situations.”

Common steps

Deloitte have identified several
common steps to help support business resilience for IT environments in Cayman,
recognising that many organisations are heading out of the recession with less
capacity and resources to undertake major BCM or DR projects.  

The first step is to understand the
organisation’s implemented IT infrastructure and how it is used. 

“This is a conceptually simple
task, though care must be taken not start with preconceived assumptions, as it
is easy to overlook components simply because they are small, are only used by
a small number of individuals, and may not be owned or operated by the
business,” said Mr. Taylor.

“Often there will be a number of
applications, spreadsheets, or databases that are critical to the business, and
which IT has no knowledge of as they are home grown by the business users,” he
continued.

“This can actually be as simple as
sitting down with a blank sheet of paper, several representative business
users, and IT, to list out the systems used day to day, including any third
party applications or online services such as corporate banking websites, outsourced
AML services, or others.”

Once an accurate inventory of
systems and applications is developed, it is then possible go through the
process of identifying and prioritising the critically of these items to the
business, which will assist with the development of the recovery time and recovery
point objectives. 

At this stage, an extra step needs
to be is taken to identify the current controls that are in place to protect
the overall availability (and therefore resiliency) of IT systems that are
critical to the business.  These controls
may involve specific IT solutions. 

For example, many Cayman based
firms use virtualised servers, allowing systems to be seamlessly moved or fail
over to different hardware, or products such as the Mimecast email management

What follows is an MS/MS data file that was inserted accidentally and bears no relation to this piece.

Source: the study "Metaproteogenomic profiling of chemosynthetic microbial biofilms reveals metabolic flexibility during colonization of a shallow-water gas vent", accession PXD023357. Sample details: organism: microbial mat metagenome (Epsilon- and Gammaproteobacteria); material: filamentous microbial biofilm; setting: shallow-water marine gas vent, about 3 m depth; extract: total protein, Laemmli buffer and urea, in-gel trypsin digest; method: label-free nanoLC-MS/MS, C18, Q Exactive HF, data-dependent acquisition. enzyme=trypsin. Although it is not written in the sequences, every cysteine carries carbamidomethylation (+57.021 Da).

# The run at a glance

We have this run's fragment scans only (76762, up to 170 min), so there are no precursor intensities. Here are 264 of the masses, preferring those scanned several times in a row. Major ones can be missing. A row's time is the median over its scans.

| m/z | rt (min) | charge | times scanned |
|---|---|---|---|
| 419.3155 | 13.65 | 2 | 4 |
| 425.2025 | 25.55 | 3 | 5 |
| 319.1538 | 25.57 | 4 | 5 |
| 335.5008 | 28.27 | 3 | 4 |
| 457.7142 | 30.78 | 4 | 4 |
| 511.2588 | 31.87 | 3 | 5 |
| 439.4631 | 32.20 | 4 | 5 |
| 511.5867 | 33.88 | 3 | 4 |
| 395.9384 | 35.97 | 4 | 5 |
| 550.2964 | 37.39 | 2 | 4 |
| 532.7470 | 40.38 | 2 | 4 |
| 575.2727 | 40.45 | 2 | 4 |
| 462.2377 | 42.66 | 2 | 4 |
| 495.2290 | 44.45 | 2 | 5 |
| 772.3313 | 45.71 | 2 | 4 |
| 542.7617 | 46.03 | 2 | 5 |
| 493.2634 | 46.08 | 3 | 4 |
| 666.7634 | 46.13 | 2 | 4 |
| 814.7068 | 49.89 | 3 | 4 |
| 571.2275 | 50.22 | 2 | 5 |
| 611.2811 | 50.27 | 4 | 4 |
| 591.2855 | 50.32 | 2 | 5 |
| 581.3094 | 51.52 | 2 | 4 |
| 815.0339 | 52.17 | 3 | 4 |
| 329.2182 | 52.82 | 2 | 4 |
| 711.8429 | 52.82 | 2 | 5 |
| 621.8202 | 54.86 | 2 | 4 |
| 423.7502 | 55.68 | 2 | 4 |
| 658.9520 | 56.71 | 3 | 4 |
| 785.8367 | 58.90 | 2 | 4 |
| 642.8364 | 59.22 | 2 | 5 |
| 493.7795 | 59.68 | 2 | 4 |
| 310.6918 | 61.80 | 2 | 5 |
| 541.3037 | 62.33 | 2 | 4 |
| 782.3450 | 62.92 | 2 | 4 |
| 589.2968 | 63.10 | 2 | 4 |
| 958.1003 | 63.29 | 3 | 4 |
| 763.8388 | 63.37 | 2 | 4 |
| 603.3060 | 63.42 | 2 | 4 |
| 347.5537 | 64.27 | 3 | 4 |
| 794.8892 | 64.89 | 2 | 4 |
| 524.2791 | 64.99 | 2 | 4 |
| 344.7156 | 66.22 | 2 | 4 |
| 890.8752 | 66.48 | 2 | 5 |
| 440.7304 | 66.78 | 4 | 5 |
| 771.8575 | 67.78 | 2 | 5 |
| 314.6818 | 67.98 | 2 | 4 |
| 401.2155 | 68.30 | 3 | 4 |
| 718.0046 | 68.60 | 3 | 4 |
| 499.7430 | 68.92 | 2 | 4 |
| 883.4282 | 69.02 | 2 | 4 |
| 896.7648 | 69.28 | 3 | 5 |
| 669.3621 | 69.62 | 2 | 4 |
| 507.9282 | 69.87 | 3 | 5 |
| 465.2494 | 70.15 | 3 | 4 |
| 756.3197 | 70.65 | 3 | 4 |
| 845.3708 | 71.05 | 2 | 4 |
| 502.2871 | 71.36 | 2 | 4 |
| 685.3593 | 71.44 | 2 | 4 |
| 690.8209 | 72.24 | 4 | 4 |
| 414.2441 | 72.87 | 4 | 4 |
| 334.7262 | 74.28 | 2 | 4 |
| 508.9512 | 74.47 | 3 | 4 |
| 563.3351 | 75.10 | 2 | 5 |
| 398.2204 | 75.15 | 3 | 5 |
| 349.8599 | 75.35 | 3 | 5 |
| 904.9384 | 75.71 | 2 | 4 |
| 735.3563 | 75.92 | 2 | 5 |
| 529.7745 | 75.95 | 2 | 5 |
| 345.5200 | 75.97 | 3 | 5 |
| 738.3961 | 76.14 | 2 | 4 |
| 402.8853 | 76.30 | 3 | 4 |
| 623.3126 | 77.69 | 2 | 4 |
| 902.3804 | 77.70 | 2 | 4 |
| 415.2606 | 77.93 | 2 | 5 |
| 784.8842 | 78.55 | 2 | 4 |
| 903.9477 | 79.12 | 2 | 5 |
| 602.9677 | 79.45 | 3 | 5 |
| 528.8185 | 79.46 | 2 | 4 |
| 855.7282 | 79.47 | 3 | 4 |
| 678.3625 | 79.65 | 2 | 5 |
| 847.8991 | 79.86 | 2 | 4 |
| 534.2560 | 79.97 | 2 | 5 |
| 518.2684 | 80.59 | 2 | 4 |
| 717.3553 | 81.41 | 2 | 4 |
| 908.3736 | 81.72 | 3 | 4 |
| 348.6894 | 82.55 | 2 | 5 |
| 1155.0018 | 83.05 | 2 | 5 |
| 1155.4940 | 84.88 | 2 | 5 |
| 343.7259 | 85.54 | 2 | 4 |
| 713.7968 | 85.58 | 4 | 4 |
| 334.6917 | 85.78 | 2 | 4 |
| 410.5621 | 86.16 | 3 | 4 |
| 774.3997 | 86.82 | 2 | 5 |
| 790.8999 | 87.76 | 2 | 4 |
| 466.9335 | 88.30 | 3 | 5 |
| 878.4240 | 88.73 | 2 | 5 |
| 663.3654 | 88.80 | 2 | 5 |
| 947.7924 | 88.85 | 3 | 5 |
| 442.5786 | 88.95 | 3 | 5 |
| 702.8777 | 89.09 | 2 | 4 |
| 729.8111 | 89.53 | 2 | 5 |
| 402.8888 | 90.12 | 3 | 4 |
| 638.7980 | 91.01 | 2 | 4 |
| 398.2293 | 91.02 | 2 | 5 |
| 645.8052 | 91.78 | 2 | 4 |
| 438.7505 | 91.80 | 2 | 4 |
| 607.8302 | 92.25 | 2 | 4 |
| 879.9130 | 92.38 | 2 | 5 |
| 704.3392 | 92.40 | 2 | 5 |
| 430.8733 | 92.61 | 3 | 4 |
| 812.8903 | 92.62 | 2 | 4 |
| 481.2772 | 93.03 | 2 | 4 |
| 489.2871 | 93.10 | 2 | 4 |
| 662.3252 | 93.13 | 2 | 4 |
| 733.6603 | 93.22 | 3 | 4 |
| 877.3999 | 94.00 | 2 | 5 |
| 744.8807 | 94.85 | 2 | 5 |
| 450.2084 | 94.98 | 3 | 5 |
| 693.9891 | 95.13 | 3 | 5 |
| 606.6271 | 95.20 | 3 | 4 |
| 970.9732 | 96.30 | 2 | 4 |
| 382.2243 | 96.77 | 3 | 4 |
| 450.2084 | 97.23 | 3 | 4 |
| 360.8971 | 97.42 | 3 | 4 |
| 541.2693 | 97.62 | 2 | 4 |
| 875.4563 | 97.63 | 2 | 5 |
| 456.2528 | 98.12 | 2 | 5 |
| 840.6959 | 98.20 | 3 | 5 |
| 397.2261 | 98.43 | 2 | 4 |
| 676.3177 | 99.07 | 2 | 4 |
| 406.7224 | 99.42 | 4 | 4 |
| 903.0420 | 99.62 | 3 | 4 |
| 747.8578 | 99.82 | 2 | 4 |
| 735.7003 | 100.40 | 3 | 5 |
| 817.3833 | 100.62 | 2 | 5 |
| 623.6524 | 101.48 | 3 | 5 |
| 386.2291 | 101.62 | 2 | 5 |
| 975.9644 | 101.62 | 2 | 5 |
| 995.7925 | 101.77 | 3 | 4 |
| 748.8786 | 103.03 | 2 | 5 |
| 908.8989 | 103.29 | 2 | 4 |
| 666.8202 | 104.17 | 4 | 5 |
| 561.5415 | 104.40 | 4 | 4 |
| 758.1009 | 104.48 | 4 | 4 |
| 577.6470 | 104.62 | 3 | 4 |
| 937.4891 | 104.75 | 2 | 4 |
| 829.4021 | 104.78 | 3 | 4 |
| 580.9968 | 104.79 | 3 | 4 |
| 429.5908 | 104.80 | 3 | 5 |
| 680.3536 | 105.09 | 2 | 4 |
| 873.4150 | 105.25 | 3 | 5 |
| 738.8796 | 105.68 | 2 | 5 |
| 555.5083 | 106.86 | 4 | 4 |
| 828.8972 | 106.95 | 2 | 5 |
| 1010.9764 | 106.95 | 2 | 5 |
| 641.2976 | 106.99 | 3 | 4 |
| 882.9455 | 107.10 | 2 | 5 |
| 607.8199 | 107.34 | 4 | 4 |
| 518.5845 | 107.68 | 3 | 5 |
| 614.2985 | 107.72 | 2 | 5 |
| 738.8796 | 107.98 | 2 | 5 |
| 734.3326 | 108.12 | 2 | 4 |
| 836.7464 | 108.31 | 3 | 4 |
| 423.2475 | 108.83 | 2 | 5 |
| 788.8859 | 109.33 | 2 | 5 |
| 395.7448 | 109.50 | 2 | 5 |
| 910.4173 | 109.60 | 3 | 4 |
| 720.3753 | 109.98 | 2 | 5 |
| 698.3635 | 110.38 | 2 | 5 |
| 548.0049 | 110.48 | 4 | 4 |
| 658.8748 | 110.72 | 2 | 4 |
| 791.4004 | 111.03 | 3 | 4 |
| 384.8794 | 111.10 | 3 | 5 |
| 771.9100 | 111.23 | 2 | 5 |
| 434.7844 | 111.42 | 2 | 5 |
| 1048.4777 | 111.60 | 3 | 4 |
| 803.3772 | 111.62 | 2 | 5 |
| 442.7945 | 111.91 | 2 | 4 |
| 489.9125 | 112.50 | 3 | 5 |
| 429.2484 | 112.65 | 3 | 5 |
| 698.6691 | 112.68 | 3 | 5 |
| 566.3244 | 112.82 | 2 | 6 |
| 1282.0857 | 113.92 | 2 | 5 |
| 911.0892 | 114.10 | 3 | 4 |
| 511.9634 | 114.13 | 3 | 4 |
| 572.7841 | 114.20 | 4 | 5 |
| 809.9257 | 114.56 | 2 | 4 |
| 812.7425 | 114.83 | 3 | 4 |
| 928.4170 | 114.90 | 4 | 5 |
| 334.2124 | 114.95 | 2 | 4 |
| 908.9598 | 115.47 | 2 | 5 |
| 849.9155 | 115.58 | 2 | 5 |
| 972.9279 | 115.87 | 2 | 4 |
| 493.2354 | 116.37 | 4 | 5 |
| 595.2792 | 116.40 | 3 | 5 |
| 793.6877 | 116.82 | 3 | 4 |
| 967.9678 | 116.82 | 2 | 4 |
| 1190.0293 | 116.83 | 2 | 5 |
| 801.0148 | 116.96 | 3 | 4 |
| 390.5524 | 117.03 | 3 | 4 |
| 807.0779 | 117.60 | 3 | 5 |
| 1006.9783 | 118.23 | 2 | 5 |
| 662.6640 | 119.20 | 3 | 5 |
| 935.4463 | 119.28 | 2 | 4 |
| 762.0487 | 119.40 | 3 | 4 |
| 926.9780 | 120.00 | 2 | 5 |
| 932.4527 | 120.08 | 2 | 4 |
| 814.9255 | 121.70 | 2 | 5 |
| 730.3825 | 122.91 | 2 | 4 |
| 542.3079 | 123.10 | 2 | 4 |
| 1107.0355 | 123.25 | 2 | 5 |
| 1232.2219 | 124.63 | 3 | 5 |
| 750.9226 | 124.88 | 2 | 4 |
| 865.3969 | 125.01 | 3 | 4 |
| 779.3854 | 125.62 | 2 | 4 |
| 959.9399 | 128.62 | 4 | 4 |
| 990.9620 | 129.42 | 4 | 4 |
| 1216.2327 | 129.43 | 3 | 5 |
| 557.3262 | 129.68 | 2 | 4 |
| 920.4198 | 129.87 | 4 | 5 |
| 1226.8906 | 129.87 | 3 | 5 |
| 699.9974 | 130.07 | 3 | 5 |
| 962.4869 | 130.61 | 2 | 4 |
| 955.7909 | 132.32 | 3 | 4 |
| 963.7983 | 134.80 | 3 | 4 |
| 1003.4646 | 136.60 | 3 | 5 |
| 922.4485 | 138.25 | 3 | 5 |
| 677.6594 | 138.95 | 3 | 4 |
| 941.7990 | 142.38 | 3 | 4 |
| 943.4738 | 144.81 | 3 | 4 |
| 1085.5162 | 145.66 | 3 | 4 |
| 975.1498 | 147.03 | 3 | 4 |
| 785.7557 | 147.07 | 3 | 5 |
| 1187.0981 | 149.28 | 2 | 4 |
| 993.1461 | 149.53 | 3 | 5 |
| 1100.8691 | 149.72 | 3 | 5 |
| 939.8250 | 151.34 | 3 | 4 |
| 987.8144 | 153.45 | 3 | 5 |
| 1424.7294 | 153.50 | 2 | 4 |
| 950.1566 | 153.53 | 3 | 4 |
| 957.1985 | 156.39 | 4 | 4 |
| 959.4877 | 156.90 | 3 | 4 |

system for the use of email if the organisation’s servers fail. 

Beyond technology, however, these
controls need to be examined to identify issues with people and processes.  For example, if the lead IT support staff is
injured, who would also have access to passwords for core systems, or can
otherwise undertake key support roles? 

“For our IT managed services
clients, we like to document this out into something we call a network
infrastructure document,” said Mr Douglas. 

“It allows knowledge to be
transferred to staff, and helps make sure it is not trapped in one member of
staff.  It again doesn’t necessarily take
a large investment in time or cost to undertake.  Simply having this information available can
prevent minor issues escalating into a disaster recovery event, improving the
organisation’s overall resiliency.” 

A standard consideration

Lastly, to help smooth the cost and
effort involved, business resiliency should be baked in as a standard
consideration of both business and IT change, not just treated as an annual
exercise to be done before 1 June every year. Business resilient organisations
are building in simple questions of availability and resilience into everyday
processes such as purchasing and change management, with IT actively involved
in changes to business operations to make sure they are understood and
supported by IT.

“A move towards building resilient
IT to support the business helps build competitive advantage, as well as
protection for threats that may not yet even by on your radar,” said Mr
Douglas.

“We’ve seen a lot of interest from
our clients, on-island business partners, and other organisations to take the
protection of IT systems to a new level, maintain competitive edge, and meet
customer expectations – and we believe thinking in terms of business resilience
is where the game is going.”